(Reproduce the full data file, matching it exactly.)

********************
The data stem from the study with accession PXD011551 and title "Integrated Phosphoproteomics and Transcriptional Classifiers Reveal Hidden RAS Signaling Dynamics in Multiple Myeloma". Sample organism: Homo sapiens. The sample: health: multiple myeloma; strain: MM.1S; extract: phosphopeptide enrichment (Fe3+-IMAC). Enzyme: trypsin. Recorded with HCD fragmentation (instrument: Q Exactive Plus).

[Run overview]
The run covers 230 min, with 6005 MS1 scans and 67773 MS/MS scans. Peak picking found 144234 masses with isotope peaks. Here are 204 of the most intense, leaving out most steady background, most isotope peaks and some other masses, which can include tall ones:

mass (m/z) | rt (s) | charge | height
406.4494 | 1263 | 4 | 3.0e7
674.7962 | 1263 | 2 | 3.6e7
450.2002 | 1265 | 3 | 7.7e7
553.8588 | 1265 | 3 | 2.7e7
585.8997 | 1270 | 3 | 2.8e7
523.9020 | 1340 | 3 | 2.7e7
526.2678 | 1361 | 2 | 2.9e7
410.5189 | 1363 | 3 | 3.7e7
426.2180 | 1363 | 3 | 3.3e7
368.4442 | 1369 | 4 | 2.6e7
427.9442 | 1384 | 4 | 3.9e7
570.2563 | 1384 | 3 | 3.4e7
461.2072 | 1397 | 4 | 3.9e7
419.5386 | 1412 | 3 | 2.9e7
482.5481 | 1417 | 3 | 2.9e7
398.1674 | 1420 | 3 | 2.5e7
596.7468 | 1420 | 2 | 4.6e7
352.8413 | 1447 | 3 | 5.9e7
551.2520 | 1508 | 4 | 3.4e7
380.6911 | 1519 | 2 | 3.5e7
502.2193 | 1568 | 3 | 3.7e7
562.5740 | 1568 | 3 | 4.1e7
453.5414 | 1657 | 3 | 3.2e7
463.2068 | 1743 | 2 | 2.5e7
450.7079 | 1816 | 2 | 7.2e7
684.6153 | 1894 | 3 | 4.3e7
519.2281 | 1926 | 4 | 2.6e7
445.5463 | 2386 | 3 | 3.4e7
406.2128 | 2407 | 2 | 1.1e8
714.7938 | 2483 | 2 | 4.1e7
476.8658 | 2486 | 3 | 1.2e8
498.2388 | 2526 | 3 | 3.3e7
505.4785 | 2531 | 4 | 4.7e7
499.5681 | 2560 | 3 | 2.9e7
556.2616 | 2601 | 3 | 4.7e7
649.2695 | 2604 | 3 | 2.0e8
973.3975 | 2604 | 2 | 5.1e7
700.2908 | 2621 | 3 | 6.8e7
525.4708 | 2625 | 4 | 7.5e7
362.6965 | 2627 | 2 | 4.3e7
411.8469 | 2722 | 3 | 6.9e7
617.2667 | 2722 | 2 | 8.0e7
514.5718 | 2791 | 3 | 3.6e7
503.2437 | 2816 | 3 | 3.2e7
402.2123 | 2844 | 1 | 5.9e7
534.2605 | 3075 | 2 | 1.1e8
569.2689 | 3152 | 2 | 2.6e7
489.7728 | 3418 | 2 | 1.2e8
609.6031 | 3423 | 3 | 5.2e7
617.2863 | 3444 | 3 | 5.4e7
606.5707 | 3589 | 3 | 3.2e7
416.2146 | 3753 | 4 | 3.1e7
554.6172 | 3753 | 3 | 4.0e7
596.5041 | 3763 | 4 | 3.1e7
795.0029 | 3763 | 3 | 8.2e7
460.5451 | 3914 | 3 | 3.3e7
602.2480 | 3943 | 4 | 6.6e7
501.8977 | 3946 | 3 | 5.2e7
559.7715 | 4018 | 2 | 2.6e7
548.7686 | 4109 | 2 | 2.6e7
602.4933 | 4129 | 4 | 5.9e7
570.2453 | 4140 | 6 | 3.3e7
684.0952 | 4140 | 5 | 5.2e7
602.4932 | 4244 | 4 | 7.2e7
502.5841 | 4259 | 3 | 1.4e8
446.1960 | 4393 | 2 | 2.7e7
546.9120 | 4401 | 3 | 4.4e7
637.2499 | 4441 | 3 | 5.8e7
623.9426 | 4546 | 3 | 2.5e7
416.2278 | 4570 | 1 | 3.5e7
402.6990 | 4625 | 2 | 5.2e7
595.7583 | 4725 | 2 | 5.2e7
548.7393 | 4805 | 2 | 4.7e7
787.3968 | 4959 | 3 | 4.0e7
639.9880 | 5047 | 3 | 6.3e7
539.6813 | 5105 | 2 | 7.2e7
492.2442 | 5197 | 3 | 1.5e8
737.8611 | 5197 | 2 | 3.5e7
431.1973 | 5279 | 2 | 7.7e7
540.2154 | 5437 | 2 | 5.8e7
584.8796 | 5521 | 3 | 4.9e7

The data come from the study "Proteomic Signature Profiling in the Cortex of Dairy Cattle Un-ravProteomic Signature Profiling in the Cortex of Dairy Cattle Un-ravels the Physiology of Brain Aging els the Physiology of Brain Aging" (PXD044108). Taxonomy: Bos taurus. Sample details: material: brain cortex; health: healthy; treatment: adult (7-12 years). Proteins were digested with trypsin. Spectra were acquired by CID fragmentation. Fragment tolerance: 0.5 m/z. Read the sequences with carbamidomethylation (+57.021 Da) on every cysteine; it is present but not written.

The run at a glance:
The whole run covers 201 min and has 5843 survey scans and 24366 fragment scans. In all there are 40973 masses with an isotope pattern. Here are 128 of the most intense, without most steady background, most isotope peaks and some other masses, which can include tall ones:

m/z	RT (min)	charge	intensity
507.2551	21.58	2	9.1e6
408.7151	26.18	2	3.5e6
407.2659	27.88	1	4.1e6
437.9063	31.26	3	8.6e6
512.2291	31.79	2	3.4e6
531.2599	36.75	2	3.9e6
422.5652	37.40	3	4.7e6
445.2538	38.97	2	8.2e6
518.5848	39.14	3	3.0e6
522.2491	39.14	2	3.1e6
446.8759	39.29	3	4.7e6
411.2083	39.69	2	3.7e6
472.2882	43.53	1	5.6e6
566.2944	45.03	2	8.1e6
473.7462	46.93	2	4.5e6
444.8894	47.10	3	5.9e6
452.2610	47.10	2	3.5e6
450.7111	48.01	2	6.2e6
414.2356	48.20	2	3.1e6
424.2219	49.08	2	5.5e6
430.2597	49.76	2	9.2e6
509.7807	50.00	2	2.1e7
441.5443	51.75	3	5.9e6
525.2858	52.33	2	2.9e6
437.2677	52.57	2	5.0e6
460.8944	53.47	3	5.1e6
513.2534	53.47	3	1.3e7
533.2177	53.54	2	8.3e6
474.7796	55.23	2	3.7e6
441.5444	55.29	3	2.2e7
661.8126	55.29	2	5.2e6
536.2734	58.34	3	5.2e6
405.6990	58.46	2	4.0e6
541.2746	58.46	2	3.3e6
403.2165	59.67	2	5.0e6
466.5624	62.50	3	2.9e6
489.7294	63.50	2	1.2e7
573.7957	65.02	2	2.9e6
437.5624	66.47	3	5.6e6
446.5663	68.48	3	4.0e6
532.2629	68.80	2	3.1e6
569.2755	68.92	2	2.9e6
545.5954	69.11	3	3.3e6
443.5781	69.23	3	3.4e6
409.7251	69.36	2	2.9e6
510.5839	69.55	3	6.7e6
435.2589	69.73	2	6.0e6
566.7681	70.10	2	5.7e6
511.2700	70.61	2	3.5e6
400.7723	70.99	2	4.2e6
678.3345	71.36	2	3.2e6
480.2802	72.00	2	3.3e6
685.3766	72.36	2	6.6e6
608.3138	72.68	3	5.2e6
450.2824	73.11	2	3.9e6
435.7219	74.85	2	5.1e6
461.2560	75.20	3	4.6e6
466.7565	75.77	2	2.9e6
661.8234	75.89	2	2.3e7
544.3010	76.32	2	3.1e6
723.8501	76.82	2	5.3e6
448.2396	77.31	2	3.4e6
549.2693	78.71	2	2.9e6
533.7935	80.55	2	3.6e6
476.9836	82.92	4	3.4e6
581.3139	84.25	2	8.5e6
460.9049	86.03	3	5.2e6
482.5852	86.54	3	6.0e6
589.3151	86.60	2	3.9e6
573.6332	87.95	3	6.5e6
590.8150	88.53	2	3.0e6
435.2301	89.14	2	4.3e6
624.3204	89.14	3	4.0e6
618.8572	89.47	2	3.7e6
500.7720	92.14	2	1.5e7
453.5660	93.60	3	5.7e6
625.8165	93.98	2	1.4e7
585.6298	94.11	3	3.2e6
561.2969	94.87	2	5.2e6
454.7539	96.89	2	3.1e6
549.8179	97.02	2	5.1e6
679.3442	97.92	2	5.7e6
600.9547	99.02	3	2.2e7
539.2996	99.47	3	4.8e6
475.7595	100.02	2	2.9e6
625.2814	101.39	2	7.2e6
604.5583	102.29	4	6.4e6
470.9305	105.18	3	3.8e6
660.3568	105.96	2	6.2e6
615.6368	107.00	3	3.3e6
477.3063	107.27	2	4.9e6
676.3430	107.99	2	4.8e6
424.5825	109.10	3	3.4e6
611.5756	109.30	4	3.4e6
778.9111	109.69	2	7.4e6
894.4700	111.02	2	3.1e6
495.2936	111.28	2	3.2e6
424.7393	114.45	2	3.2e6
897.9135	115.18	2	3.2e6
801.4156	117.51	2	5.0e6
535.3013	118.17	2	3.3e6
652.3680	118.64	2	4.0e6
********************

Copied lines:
The data stem from the study with accession PXD011551 and title "Integrated Phosphoproteomics and Transcriptional Classifiers Reveal Hidden RAS Signaling Dynamics in Multiple Myeloma". Sample organism: Homo sapiens. The sample: health: multiple myeloma; strain: MM.1S; extract: phosphopeptide enrichment (Fe3+-IMAC). Enzyme: trypsin. Recorded with HCD fragmentation (instrument: Q Exactive Plus).

[Run overview]
The run covers 230 min, with 6005 MS1 scans and 67773 MS/MS scans. Peak picking found 144234 masses with isotope peaks. Here are 204 of the most intense, leaving out most steady background, most isotope peaks and some other masses, which can include tall ones:

mass (m/z) | rt (s) | charge | height
406.4494 | 1263 | 4 | 3.0e7
674.7962 | 1263 | 2 | 3.6e7
450.2002 | 1265 | 3 | 7.7e7
553.8588 | 1265 | 3 | 2.7e7
585.8997 | 1270 | 3 | 2.8e7
523.9020 | 1340 | 3 | 2.7e7
526.2678 | 1361 | 2 | 2.9e7
410.5189 | 1363 | 3 | 3.7e7
426.2180 | 1363 | 3 | 3.3e7
368.4442 | 1369 | 4 | 2.6e7
427.9442 | 1384 | 4 | 3.9e7
570.2563 | 1384 | 3 | 3.4e7
461.2072 | 1397 | 4 | 3.9e7
419.5386 | 1412 | 3 | 2.9e7
482.5481 | 1417 | 3 | 2.9e7
398.1674 | 1420 | 3 | 2.5e7
596.7468 | 1420 | 2 | 4.6e7
352.8413 | 1447 | 3 | 5.9e7
551.2520 | 1508 | 4 | 3.4e7
380.6911 | 1519 | 2 | 3.5e7
502.2193 | 1568 | 3 | 3.7e7
562.5740 | 1568 | 3 | 4.1e7
453.5414 | 1657 | 3 | 3.2e7
463.2068 | 1743 | 2 | 2.5e7
450.7079 | 1816 | 2 | 7.2e7
684.6153 | 1894 | 3 | 4.3e7
519.2281 | 1926 | 4 | 2.6e7
445.5463 | 2386 | 3 | 3.4e7
406.2128 | 2407 | 2 | 1.1e8
714.7938 | 2483 | 2 | 4.1e7
476.8658 | 2486 | 3 | 1.2e8
498.2388 | 2526 | 3 | 3.3e7
505.4785 | 2531 | 4 | 4.7e7
499.5681 | 2560 | 3 | 2.9e7
556.2616 | 2601 | 3 | 4.7e7
649.2695 | 2604 | 3 | 2.0e8
973.3975 | 2604 | 2 | 5.1e7
700.2908 | 2621 | 3 | 6.8e7
525.4708 | 2625 | 4 | 7.5e7
362.6965 | 2627 | 2 | 4.3e7
411.8469 | 2722 | 3 | 6.9e7
617.2667 | 2722 | 2 | 8.0e7
514.5718 | 2791 | 3 | 3.6e7
503.2437 | 2816 | 3 | 3.2e7
402.2123 | 2844 | 1 | 5.9e7
534.2605 | 3075 | 2 | 1.1e8
569.2689 | 3152 | 2 | 2.6e7
489.7728 | 3418 | 2 | 1.2e8
609.6031 | 3423 | 3 | 5.2e7
617.2863 | 3444 | 3 | 5.4e7
606.5707 | 3589 | 3 | 3.2e7
416.2146 | 3753 | 4 | 3.1e7
554.6172 | 3753 | 3 | 4.0e7
596.5041 | 3763 | 4 | 3.1e7
795.0029 | 3763 | 3 | 8.2e7
460.5451 | 3914 | 3 | 3.3e7
602.2480 | 3943 | 4 | 6.6e7
501.8977 | 3946 | 3 | 5.2e7
559.7715 | 4018 | 2 | 2.6e7
548.7686 | 4109 | 2 | 2.6e7
602.4933 | 4129 | 4 | 5.9e7
570.2453 | 4140 | 6 | 3.3e7
684.0952 | 4140 | 5 | 5.2e7
602.4932 | 4244 | 4 | 7.2e7
502.5841 | 4259 | 3 | 1.4e8
446.1960 | 4393 | 2 | 2.7e7
546.9120 | 4401 | 3 | 4.4e7
637.2499 | 4441 | 3 | 5.8e7
623.9426 | 4546 | 3 | 2.5e7
416.2278 | 4570 | 1 | 3.5e7
402.6990 | 4625 | 2 | 5.2e7
595.7583 | 4725 | 2 | 5.2e7
548.7393 | 4805 | 2 | 4.7e7
787.3968 | 4959 | 3 | 4.0e7
639.9880 | 5047 | 3 | 6.3e7
539.6813 | 5105 | 2 | 7.2e7
492.2442 | 5197 | 3 | 1.5e8
737.8611 | 5197 | 2 | 3.5e7
431.1973 | 5279 | 2 | 7.7e7
540.2154 | 5437 | 2 | 5.8e7
584.8796 | 5521 | 3 | 4.9e7

The data come from the study "Proteomic Signature Profiling in the Cortex of Dairy Cattle Un-ravProteomic Signature Profiling in the Cortex of Dairy Cattle Un-ravels the Physiology of Brain Aging els the Physiology of Brain Aging" (PXD044108). Taxonomy: Bos taurus. Sample details: material: brain cortex; health: healthy; treatment: adult (7-12 years). Proteins were digested with trypsin. Spectra were acquired by CID fragmentation. Fragment tolerance: 0.5 m/z. Read the sequences with carbamidomethylation (+57.021 Da) on every cysteine; it is present but not written.

The run at a glance:
The whole run covers 201 min and has 5843 survey scans and 24366 fragment scans. In all there are 40973 masses with an isotope pattern. Here are 128 of the most intense, without most steady background, most isotope peaks and some other masses, which can include tall ones:

m/z	RT (min)	charge	intensity
507.2551	21.58	2	9.1e6
408.7151	26.18	2	3.5e6
407.2659	27.88	1	4.1e6
437.9063	31.26	3	8.6e6
512.2291	31.79	2	3.4e6
531.2599	36.75	2	3.9e6
422.5652	37.40	3	4.7e6
445.2538	38.97	2	8.2e6
518.5848	39.14	3	3.0e6
522.2491	39.14	2	3.1e6
446.8759	39.29	3	4.7e6
411.2083	39.69	2	3.7e6
472.2882	43.53	1	5.6e6
566.2944	45.03	2	8.1e6
473.7462	46.93	2	4.5e6
444.8894	47.10	3	5.9e6
452.2610	47.10	2	3.5e6
450.7111	48.01	2	6.2e6
414.2356	48.20	2	3.1e6
424.2219	49.08	2	5.5e6
430.2597	49.76	2	9.2e6
509.7807	50.00	2	2.1e7
441.5443	51.75	3	5.9e6
525.2858	52.33	2	2.9e6
437.2677	52.57	2	5.0e6
460.8944	53.47	3	5.1e6
513.2534	53.47	3	1.3e7
533.2177	53.54	2	8.3e6
474.7796	55.23	2	3.7e6
441.5444	55.29	3	2.2e7
661.8126	55.29	2	5.2e6
536.2734	58.34	3	5.2e6
405.6990	58.46	2	4.0e6
541.2746	58.46	2	3.3e6
403.2165	59.67	2	5.0e6
466.5624	62.50	3	2.9e6
489.7294	63.50	2	1.2e7
573.7957	65.02	2	2.9e6
437.5624	66.47	3	5.6e6
446.5663	68.48	3	4.0e6
532.2629	68.80	2	3.1e6
569.2755	68.92	2	2.9e6
545.5954	69.11	3	3.3e6
443.5781	69.23	3	3.4e6
409.7251	69.36	2	2.9e6
510.5839	69.55	3	6.7e6
435.2589	69.73	2	6.0e6
566.7681	70.10	2	5.7e6
511.2700	70.61	2	3.5e6
400.7723	70.99	2	4.2e6
678.3345	71.36	2	3.2e6
480.2802	72.00	2	3.3e6
685.3766	72.36	2	6.6e6
608.3138	72.68	3	5.2e6
450.2824	73.11	2	3.9e6
435.7219	74.85	2	5.1e6
461.2560	75.20	3	4.6e6
466.7565	75.77	2	2.9e6
661.8234	75.89	2	2.3e7
544.3010	76.32	2	3.1e6
723.8501	76.82	2	5.3e6
448.2396	77.31	2	3.4e6
549.2693	78.71	2	2.9e6
533.7935	80.55	2	3.6e6
476.9836	82.92	4	3.4e6
581.3139	84.25	2	8.5e6
460.9049	86.03	3	5.2e6
482.5852	86.54	3	6.0e6
589.3151	86.60	2	3.9e6
573.6332	87.95	3	6.5e6
590.8150	88.53	2	3.0e6
435.2301	89.14	2	4.3e6
624.3204	89.14	3	4.0e6
618.8572	89.47	2	3.7e6
500.7720	92.14	2	1.5e7
453.5660	93.60	3	5.7e6
625.8165	93.98	2	1.4e7
585.6298	94.11	3	3.2e6
561.2969	94.87	2	5.2e6
454.7539	96.89	2	3.1e6
549.8179	97.02	2	5.1e6
679.3442	97.92	2	5.7e6
600.9547	99.02	3	2.2e7
539.2996	99.47	3	4.8e6
475.7595	100.02	2	2.9e6
625.2814	101.39	2	7.2e6
604.5583	102.29	4	6.4e6
470.9305	105.18	3	3.8e6
660.3568	105.96	2	6.2e6
615.6368	107.00	3	3.3e6
477.3063	107.27	2	4.9e6
676.3430	107.99	2	4.8e6
424.5825	109.10	3	3.4e6
611.5756	109.30	4	3.4e6
778.9111	109.69	2	7.4e6
894.4700	111.02	2	3.1e6
495.2936	111.28	2	3.2e6
424.7393	114.45	2	3.2e6
897.9135	115.18	2	3.2e6
801.4156	117.51	2	5.0e6
535.3013	118.17	2	3.3e6
652.3680	118.64	2	4.0e6